news & Things

Comic Relief Are Making Red Nose Day An Annual Event

news & Things
wooden toy

04th Jan 2022

Sport Relief is set to become all-year-round campaign after years of being held alternatively with Red Nose Day.

Red Nose Day will now be held every 12 months and the details of how Sport Relief will be operated are to be announced in the following months.

Sport Relief has always alternated with Red Nose Day since it’s debut campaign in 2002, but has always raised less money than Red Nose Day.

And, after a “Difficult Sport Relief 2020”, according to Comic Relief’s latest annual accounts, despite being severely affected by the pandemic it still raised £2.3m more than the previous event in 2018, and so it plans to evolve the once biennial event into all seasons format.

Making Red Nose Day an annual event would create income stability for the charity, and also open the door to new opportunities.

 

For the first time in 20 years we’re changing from alternating Sport Relief and Red Nose Day campaigns to Red Nose Day becoming annual and returning every March, and Sport Relief evolving into a year-round brand from 2022.

Sport Relief is set to partner with major events, sports projects and sports stars, with more details set to be announced in the new year.

This is happening at a time where Comic Relief is focusing on fundraising and using pop culture and sport for social change all year round.

Alex Botha, Chief Operating Officer at Comic Relief

 

The accounts, for the year to the end of March, also show that its annual income was down by almost £4m year on year to £74.1m, partly because its income in 2019/20 was boosted by the one-off Big Night In Campaign held to raise funds during the coronavirus pandemic.

Despite this, the charity recorded a deficit of £12.1m, as it spent £86.2m – down from £105.6m from the previous year.

This was achieved by a “continued acceleration of the allocation of funds raised in prior years to ensure that we have delivered the maximum impact in challenging times”, according to the charity.

To adapt to the growing pressures of the pandemic, Comic Relief reduced staff costs by more than £3m to £10.8m in 2021.

Following a 2013 criticism of the charity, in which it was discovered it held investments in arms, alcohol and tobacco, states all its investments were ethical and it has not invested in fossil fuel extraction companies since 2017.

It also reiterates its commitment to modernise and update appeal films, by producing films from Kenya, India and South Africa using local crews, and local people leading the films in front of the camera.

More news & Things

More news & Things


James Crossland in Tech

400% Increase In Microsoft Teams Usage: Can This Bridge The Gap Between Frontline Workers & Their Managers?

Microsoft recently made changes to its Teams and Viva platforms ahead of the February 1st Cloud For Retail general availability – and published a report alongside the changes which outlines the challenges frontline workers are facing in 2022. According to Jared Spataro (Microsoft’s CVP for Modern Work), Microsoft defines a frontline work as “folks who […]


James Crossland in CENTRAL GOVERNMENT

Ukraine Target Of Sustained Hacking: Early Reports Point The Finger At Russia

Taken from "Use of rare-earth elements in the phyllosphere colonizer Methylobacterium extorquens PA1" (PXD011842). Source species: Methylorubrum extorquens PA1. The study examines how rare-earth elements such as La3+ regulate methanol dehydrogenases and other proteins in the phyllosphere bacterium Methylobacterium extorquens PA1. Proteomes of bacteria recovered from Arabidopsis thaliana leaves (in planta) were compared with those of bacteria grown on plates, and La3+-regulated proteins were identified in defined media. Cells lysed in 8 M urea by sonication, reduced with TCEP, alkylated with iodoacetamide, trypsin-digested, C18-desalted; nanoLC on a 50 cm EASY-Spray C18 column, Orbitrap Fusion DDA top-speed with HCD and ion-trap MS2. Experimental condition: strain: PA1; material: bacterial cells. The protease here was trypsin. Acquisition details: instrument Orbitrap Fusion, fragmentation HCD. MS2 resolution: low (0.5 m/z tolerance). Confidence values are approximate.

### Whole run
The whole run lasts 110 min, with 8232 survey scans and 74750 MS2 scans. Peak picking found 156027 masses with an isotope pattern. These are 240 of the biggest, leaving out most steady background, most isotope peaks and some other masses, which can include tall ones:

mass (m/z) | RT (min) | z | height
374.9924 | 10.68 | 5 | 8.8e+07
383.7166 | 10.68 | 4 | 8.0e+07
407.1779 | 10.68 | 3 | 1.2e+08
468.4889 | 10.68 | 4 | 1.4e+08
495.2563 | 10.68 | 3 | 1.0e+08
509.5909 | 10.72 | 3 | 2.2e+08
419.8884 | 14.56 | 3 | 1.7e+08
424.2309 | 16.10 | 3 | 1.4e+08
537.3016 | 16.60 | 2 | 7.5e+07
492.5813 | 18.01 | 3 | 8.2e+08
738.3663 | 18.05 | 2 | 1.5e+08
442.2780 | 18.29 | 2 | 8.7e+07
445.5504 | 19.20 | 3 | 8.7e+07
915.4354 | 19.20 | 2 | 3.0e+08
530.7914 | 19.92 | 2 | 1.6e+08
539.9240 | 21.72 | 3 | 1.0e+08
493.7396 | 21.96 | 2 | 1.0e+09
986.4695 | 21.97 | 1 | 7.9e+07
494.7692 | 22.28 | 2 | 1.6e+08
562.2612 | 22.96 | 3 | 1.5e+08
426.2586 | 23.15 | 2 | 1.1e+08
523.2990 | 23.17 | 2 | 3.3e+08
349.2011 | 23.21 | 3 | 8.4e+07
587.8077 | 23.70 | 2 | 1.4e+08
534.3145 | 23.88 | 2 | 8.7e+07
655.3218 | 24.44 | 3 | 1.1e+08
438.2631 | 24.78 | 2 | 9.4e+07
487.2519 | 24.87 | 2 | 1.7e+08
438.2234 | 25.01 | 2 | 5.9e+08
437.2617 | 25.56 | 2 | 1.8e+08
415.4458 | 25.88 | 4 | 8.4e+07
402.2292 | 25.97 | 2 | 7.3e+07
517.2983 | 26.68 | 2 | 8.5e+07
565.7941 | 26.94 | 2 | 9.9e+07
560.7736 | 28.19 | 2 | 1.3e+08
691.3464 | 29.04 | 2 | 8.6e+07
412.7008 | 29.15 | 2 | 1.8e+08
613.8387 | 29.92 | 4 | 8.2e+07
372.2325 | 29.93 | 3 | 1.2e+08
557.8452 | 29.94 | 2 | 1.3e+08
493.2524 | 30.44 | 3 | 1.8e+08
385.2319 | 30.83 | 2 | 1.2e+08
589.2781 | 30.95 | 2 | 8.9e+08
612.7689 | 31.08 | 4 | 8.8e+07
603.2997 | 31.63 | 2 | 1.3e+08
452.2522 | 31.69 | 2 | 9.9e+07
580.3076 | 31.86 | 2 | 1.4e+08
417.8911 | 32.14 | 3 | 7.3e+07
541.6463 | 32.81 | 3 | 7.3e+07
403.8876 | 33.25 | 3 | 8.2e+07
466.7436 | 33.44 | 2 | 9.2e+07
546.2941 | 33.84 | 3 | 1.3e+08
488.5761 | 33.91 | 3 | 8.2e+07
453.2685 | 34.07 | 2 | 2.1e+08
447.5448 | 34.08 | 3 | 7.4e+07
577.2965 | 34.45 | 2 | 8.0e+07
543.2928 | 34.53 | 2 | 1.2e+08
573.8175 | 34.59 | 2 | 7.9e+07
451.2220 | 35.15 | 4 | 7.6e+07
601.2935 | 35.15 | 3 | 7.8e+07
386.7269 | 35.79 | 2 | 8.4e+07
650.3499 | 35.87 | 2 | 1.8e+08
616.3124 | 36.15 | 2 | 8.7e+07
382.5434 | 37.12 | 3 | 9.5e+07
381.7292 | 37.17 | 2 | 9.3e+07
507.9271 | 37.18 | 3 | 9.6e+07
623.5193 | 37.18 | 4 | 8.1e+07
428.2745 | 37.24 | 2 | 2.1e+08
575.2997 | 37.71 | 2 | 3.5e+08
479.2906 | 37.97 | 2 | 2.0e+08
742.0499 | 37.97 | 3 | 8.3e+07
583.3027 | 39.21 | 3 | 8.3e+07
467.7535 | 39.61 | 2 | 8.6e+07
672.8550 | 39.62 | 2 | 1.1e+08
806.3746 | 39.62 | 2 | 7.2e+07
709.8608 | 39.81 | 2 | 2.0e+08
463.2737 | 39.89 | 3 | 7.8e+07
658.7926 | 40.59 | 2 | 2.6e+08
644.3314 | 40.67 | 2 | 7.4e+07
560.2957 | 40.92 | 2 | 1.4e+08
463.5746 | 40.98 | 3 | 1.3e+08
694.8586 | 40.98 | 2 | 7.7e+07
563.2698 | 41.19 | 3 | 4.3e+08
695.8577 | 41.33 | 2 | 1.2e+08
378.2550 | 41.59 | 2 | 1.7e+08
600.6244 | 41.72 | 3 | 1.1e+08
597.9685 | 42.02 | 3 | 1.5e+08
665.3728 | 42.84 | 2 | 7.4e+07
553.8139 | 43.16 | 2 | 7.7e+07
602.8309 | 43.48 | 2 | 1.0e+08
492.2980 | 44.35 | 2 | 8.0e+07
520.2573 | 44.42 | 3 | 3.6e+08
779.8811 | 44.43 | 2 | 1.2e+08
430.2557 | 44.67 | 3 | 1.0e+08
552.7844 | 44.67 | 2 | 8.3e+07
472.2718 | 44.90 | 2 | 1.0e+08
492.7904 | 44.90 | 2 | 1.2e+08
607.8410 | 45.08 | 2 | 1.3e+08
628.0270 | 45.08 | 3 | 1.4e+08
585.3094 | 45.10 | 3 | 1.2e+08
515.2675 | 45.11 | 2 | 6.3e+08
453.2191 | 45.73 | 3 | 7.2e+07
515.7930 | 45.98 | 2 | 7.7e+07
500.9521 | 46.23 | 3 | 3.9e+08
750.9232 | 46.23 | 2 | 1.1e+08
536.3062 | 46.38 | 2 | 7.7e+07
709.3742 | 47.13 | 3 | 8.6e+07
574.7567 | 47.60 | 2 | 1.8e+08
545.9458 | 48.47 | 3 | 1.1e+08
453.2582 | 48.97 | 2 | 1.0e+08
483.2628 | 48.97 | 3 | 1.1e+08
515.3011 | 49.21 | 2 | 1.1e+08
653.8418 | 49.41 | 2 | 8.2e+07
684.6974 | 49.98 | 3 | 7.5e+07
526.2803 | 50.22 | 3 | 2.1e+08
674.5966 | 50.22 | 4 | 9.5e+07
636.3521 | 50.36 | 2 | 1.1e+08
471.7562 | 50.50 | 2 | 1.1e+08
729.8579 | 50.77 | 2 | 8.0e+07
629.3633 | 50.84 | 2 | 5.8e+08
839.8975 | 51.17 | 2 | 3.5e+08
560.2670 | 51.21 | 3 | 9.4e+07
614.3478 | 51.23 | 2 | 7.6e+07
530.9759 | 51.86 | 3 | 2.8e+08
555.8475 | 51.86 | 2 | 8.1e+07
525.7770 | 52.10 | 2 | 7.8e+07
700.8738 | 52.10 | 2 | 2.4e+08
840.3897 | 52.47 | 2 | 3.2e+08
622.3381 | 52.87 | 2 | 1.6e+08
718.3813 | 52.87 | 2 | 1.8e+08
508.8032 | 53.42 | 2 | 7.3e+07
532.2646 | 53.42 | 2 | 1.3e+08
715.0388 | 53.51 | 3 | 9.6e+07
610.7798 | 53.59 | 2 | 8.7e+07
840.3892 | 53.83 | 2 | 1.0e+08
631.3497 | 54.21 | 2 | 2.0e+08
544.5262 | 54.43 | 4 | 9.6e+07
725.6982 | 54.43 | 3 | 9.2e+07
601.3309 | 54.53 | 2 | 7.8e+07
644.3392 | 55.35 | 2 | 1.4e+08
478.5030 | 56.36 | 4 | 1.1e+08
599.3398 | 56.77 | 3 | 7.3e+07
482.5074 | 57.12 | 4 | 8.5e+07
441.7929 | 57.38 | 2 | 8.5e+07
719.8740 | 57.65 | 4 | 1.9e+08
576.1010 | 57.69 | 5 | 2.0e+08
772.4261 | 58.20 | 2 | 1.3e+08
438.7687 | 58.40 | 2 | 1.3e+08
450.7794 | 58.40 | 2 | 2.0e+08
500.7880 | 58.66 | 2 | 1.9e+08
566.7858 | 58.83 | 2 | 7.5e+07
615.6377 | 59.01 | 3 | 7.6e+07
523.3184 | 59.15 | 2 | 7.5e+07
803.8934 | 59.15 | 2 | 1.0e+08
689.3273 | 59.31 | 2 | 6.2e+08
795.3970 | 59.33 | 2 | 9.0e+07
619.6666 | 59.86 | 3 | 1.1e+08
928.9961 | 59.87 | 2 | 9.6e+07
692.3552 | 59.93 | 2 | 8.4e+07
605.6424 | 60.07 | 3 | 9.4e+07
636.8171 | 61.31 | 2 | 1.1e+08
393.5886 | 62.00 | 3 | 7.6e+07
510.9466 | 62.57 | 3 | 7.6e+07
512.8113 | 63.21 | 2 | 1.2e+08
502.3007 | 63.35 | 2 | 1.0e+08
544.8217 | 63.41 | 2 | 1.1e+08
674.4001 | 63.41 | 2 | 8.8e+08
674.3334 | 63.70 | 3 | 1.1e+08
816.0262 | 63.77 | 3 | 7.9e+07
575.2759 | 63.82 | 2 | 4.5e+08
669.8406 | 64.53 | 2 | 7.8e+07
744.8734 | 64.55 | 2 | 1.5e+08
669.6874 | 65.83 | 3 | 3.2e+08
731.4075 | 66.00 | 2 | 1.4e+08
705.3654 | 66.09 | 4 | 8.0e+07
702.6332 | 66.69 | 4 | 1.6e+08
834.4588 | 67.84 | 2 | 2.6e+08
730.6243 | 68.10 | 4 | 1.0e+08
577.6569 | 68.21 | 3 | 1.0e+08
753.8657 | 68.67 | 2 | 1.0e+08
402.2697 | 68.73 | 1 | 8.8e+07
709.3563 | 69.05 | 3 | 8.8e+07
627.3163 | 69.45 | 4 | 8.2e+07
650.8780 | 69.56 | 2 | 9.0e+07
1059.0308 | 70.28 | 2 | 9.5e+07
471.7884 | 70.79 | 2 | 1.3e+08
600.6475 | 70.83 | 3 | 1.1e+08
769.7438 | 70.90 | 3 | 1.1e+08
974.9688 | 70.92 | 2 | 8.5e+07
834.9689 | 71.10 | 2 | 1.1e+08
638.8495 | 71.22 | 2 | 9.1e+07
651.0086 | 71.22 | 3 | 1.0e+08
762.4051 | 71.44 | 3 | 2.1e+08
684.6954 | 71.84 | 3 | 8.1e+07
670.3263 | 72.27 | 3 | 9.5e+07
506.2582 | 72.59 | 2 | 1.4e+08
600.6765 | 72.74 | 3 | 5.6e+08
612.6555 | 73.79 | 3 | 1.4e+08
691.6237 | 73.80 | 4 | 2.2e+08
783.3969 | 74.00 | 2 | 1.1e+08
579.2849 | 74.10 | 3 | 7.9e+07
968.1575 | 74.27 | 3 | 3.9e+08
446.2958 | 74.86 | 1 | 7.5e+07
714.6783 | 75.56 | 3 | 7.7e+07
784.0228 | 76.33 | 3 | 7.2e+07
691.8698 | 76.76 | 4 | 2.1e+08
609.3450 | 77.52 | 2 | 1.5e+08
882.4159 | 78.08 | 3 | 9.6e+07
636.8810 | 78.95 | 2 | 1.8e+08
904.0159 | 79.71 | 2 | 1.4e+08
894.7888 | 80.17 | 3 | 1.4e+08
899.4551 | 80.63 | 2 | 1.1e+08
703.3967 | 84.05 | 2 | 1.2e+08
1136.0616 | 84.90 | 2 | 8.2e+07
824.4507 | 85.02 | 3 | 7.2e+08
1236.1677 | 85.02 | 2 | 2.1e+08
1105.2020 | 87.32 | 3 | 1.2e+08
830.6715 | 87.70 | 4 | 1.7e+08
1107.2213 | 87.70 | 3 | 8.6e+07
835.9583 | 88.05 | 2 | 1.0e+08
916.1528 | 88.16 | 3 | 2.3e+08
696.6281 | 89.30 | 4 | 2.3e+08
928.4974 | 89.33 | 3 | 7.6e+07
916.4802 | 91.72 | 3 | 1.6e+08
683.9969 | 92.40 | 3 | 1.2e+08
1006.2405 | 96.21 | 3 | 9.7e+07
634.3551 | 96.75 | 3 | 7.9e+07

Cyber Actors threatened citizens with the publication of their private data A number of government websites in the Ukraine recently came under fire from a sustained hacking attack on the 13th of January, which involved cyber attackers distributing menacing messages which appear to be aimed at intimidating Ukrainian citizens. A Facebook post by the Ministry […]


James Crossland in CENTRAL GOVERNMENT

West Mids Transport Chiefs Have Agreed Priorities For A £1.3bn Investment In The Region

A list of preferred priorities and schemes will now be submitted by the combined authority to the Department for Transport for final approval.   That £1.3bn of investment will be spent on over fifty different transportation improvement projects within the West Midlands, with a full list to be published as soon as the DoT have […]


James Crossland in CENTRAL GOVERNMENT

UK Government Removes Community Wealth Fund Amendment From Upcoming Bill

The UK Government have just removed an amendment from the upcoming Dormant Assets Bill that would allow for the creation of Community Wealth Funds… however acknowledged  there was a lot of widespread support for the concept.   The amendment, previously added by the House of Lords, was removed in the House of Commons during its […]


James Crossland in Non-Profit

Wales Has An Additional Duty To Climate Change Due To Its Coal Mining Past – Conservationist Claims

Leading Welsh NonProfit conservationist claims Wales has a ‘particular responsibility’ to help fight climate change due to its coal mining history.   Ru Hartwell, director of NonProfit Carbon Link, has recently been quoted as saying Wales ‘invented’ a model for industrial development based almost exclusively on exploiting fossil fuels.   Carbon Link runs a tree-planting […]


Chloe Smith in NonProfit

What Happens Once the Small Charities Coalition Closes Its Doors For Good?

A breakdown of what the closure of the membership body means for the more than 16,000 organisations it serves, and what the sector needs to consider following its impact. Small Charities Coalition announced in December that lack of funds has meant it will close in spring.   [We have] exhausted all possibilities to secure funding […]


Send us a Message






    Call cloudThing
    0121 393 4700
    DEVELOP • DYNAMICS • DEVOPS • DATA
    By pressing send you agree to our Terms & Conditions